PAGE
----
The knock on electric cars has always been the same: They’re great for the environment, but they’re pokey and impractical, and nobody wants to buy one. The stunning success story of the Tesla Model S has, improbably, flipped that equation. It’s blazingly fast, surprisingly practical, and everyone wants to buy one. But now some critics are asking: How green is it, really?
The quick answer: If current trends hold, it could be pretty darn green in the long run. But as of today, the calculation isn’t as straightforward as you might think. Depending on whom you ask, what assumptions you make, and how you quantify environmental impact, the answer could range from “greener than a Prius” to “as dirty as an SUV.” And where the Tesla falls on that spectrum depends to a surprising extent on where you live and how much you drive it.
Electric cars are squeaky clean, of course, in the sense that they don’t burn gas. With no engine, no gas tank, and no exhaust, they’re considered to be zero-emissions vehicles. But there’s more to a vehicle’s environmental impact than what comes out of the tailpipe. The Tesla doesn’t run on air. It runs on electricity, which in turn is generated from a range of different sources, from nuclear fission to natural gas to the darkest, dirtiest fossil fuel of them all: coal.
So if you’re going to stack a Tesla’s per-mile emissions against those of a gas-powered vehicle, you’ll need to start by looking at the composition of the electrical grid. Nationally, the grid is roughly 40 percent coal, 25 percent natural gas, 20 percent nuclear power, and about 10 percent renewable sources, led by hydroelectricity. So it’s fair to say that your average Tesla is powered in large part by burning fossil fuels.
Tesla acknowledges this, and insists that its cars are still far cleaner than their internal-combustion competitors. That’s because battery-powered cars are more efficient at converting their stored energy into forward progress. A Model S can travel upwards of 265 miles on a single charge of its 85 kilowatt-hour battery, which equates to less than 3 gallons of gas. Its official EPA miles-per-gallon equivalent is 89, far greater than a standard Toyota Prius.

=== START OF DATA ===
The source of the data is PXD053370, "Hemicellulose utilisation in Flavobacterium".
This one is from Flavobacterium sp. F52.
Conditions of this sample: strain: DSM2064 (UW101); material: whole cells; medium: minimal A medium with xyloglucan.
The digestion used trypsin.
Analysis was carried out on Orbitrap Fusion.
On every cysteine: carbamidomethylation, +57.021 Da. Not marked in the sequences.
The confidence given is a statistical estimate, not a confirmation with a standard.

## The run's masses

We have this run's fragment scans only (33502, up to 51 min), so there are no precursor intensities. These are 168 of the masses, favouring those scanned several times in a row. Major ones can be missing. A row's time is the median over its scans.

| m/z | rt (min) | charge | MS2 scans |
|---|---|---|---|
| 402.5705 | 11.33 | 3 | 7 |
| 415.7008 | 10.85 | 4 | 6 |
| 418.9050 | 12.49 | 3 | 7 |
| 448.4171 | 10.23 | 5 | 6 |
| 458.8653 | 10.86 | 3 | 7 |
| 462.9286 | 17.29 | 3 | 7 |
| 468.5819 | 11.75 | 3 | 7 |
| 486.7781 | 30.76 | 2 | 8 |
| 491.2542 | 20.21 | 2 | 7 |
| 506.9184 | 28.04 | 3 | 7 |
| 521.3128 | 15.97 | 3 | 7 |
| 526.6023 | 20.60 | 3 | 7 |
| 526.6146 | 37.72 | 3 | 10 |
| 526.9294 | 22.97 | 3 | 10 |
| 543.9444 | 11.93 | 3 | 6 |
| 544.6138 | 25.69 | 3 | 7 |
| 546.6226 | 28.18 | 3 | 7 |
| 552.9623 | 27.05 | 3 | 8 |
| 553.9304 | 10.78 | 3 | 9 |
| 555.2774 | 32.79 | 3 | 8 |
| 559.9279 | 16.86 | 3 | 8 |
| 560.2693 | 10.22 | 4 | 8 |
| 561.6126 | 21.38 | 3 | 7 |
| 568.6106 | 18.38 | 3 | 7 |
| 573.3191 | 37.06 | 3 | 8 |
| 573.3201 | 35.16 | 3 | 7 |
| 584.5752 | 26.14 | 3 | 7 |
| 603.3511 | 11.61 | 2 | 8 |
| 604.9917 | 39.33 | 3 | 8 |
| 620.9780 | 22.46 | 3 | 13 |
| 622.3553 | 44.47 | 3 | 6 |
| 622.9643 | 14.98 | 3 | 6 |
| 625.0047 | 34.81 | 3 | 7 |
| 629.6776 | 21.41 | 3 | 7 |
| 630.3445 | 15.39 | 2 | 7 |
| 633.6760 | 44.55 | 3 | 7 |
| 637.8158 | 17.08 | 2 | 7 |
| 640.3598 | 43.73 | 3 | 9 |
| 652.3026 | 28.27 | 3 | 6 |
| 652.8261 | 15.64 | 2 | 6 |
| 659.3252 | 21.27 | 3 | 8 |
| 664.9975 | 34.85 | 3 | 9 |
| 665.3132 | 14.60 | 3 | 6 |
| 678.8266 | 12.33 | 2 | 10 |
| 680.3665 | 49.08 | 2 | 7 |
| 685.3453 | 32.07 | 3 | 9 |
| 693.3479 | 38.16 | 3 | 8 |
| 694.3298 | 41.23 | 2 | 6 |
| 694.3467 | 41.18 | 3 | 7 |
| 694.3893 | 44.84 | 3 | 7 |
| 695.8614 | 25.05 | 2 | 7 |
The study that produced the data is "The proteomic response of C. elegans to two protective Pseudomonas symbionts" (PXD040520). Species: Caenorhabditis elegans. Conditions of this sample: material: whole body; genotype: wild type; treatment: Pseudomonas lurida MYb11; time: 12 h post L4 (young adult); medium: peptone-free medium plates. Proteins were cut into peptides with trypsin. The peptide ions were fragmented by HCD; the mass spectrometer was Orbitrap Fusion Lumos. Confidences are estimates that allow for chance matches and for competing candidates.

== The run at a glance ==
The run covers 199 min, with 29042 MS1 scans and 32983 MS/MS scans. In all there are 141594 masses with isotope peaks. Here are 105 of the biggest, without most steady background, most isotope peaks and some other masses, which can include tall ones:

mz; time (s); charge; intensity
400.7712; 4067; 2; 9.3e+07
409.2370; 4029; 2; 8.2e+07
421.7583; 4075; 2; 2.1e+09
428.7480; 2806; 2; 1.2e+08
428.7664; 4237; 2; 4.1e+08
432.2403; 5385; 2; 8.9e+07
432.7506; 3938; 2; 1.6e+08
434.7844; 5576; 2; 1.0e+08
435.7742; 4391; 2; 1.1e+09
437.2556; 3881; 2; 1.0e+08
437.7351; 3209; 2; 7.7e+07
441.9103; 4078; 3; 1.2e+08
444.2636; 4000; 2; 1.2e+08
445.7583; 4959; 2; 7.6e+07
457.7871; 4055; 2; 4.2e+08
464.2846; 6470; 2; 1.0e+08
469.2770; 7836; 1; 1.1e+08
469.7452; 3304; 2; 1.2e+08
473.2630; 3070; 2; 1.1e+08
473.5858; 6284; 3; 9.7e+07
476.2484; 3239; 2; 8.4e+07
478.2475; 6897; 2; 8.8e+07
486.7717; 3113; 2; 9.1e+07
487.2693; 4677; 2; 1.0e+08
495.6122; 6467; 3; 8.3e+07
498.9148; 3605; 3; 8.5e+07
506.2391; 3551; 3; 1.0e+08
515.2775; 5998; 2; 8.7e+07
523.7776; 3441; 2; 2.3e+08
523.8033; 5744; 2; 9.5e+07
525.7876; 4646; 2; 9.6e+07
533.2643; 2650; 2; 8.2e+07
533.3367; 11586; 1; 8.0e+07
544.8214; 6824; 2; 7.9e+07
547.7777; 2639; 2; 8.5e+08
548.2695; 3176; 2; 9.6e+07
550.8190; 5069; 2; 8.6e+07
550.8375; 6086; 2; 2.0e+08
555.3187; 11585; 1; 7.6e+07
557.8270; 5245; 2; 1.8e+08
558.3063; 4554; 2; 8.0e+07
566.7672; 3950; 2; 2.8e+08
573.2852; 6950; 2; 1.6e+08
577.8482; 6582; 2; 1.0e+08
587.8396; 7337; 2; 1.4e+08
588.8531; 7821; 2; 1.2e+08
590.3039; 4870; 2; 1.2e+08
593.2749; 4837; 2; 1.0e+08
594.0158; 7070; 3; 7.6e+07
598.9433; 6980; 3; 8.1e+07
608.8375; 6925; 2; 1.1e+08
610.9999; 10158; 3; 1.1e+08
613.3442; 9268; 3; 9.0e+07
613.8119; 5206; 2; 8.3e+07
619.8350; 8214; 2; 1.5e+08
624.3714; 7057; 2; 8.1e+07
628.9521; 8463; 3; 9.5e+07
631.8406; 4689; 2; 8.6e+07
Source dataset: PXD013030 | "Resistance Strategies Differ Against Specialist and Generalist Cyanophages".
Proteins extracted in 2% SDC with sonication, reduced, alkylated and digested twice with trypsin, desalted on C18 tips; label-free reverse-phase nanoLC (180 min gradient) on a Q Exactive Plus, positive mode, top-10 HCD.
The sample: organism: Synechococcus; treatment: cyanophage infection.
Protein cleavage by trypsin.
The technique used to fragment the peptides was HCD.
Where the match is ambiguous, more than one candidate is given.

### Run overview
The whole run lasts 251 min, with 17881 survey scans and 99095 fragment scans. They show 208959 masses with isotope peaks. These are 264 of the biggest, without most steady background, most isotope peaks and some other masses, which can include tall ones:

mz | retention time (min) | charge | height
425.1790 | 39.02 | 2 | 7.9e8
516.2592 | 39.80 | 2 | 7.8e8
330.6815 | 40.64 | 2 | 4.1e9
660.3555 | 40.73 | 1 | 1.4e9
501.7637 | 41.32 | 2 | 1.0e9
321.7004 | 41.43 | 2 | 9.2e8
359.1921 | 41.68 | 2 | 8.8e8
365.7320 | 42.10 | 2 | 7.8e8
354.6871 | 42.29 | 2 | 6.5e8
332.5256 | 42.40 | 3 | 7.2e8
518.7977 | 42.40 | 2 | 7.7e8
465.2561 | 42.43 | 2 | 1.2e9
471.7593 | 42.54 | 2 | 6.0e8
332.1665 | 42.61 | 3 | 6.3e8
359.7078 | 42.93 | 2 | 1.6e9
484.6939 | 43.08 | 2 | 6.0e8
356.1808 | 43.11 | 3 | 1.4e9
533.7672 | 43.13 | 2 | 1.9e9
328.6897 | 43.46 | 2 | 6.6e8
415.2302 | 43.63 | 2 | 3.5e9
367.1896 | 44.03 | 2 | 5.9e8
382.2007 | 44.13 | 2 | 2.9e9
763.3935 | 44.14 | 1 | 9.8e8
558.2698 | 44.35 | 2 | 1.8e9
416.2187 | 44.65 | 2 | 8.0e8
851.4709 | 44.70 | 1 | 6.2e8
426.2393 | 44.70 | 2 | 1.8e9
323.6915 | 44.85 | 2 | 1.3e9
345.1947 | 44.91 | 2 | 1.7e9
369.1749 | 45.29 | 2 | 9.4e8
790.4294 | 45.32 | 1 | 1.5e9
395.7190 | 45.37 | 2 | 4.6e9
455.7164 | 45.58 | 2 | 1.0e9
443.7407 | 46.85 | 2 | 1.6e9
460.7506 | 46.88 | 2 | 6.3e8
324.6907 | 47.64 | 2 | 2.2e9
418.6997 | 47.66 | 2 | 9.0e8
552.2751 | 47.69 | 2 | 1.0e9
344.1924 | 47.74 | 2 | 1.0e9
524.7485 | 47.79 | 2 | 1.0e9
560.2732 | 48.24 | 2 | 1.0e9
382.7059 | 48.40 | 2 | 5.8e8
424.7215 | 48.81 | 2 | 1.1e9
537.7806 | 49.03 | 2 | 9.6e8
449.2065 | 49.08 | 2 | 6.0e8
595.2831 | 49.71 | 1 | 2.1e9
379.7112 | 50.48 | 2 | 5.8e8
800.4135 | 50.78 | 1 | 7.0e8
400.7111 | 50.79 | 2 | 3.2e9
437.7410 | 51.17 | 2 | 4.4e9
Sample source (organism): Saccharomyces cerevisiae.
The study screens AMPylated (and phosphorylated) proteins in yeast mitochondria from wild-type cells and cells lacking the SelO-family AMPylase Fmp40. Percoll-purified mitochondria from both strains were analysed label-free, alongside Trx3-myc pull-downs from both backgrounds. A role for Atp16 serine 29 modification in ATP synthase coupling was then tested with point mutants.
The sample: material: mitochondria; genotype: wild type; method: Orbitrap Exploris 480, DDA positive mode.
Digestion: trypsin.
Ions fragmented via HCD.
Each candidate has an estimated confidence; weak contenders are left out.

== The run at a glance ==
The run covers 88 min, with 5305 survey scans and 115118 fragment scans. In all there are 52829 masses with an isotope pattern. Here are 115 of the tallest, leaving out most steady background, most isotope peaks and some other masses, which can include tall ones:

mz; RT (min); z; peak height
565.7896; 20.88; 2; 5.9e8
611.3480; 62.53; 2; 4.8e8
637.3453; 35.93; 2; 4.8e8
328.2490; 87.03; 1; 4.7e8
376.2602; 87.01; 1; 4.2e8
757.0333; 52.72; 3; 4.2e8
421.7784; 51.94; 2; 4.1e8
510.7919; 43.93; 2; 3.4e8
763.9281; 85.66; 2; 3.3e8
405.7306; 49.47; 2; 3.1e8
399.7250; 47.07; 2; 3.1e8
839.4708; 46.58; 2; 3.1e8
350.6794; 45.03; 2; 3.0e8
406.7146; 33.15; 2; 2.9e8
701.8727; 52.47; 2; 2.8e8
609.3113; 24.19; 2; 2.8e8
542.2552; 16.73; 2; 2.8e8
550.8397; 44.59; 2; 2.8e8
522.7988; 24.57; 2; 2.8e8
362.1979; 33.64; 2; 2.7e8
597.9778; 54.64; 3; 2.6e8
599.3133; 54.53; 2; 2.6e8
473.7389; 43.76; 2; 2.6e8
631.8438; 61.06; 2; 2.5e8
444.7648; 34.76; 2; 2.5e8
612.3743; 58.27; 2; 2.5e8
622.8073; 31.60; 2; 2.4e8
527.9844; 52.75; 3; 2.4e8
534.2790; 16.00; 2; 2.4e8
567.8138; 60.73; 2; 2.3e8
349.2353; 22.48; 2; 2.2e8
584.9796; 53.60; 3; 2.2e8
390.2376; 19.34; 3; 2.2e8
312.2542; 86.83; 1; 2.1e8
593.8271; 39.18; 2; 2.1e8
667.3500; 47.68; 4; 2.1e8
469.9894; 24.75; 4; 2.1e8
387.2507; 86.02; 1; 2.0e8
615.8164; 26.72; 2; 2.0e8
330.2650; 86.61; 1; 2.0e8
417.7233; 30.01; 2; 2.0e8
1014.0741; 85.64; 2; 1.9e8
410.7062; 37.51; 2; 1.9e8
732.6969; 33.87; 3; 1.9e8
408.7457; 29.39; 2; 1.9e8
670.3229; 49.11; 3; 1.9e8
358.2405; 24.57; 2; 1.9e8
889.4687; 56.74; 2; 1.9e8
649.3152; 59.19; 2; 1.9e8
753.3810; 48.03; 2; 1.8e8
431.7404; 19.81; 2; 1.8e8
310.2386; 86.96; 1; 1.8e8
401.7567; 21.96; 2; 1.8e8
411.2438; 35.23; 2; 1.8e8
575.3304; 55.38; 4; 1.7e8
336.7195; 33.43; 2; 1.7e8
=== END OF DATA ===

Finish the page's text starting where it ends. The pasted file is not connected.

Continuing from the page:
For any given Model S, though, the emissions-per-mile depend heavily on the mix of energy sources that go into your local grid. According to Tesla’s own emissions calculator, if you’re driving your Model S in West Virginia—where the power mix is 96 percent coal—you’re spewing some 27 pounds of CO2 in a typical 40-mile day, which is comparable to the amount you’d emit in a conventional Honda Accord. Indiana, Kentucky, and Ohio aren’t much better. On the other hand, if you’re charging your Tesla in California, where natural gas supplies more than half the electricity—or, better yet, Idaho or Washington, where hydroelectricity reigns—your per-mile emissions are a fraction of that amount. Congratulations: Your Model S is a clean machine after all.
Or is it? In May, a market analyst named Nathan Weiss prompted spit-takes throughout the clean-energy world in May with an incendiary post on the financial news site Seeking Alpha. The headline: “Is the Tesla Model S Green?” Weiss’ answer: a resounding, math-heavy, 6,500-word “No.” In fact, Weiss argued, the Model S is in many ways dirtier than a Jeep Grand Cherokee—and nearly as dirty as a Ford Expedition, one of the largest SUVs on the market. That’s an extreme position, and large swaths of Weiss’ argument were readily rebutted by electric-car advocates. Facing a barrage of criticism, Weiss soon revised his calculations, but still insisted that the Model S’s effective CO2 emissions exceeded those of a smaller SUV like the Toyota Highlander.
Weiss’ post was followed in late June by a report in IEEE Spectrum from Ozzie Zehner, a one-time electric-car enthusiast turned outspoken critic. His report, titled “Unclean at Any Speed,” cites studies that find electric cars are no cleaner—and in some cases less clean—than gas-powered cars.
How could that be? Critics point to three main factors that make a Tesla dirtier than the EPA’s ratings, or the company’s own data, would suggest. First, coal-burning power plants emit not just CO2 but also other noxious gases like nitrogen oxides and sulfur dioxide—and in far greater quantities than gas-powered cars. “If a smog-testing center could measure the effective emissions of a Tesla Model S through a tailpipe,” Weiss wrote, “the owner would face fines, penalties, or the sale of the vehicle under state ‘clunker buyback’ programs.” (This problem isn’t Tesla’s fault, obviously, and it would vanish with a cleaner energy grid.)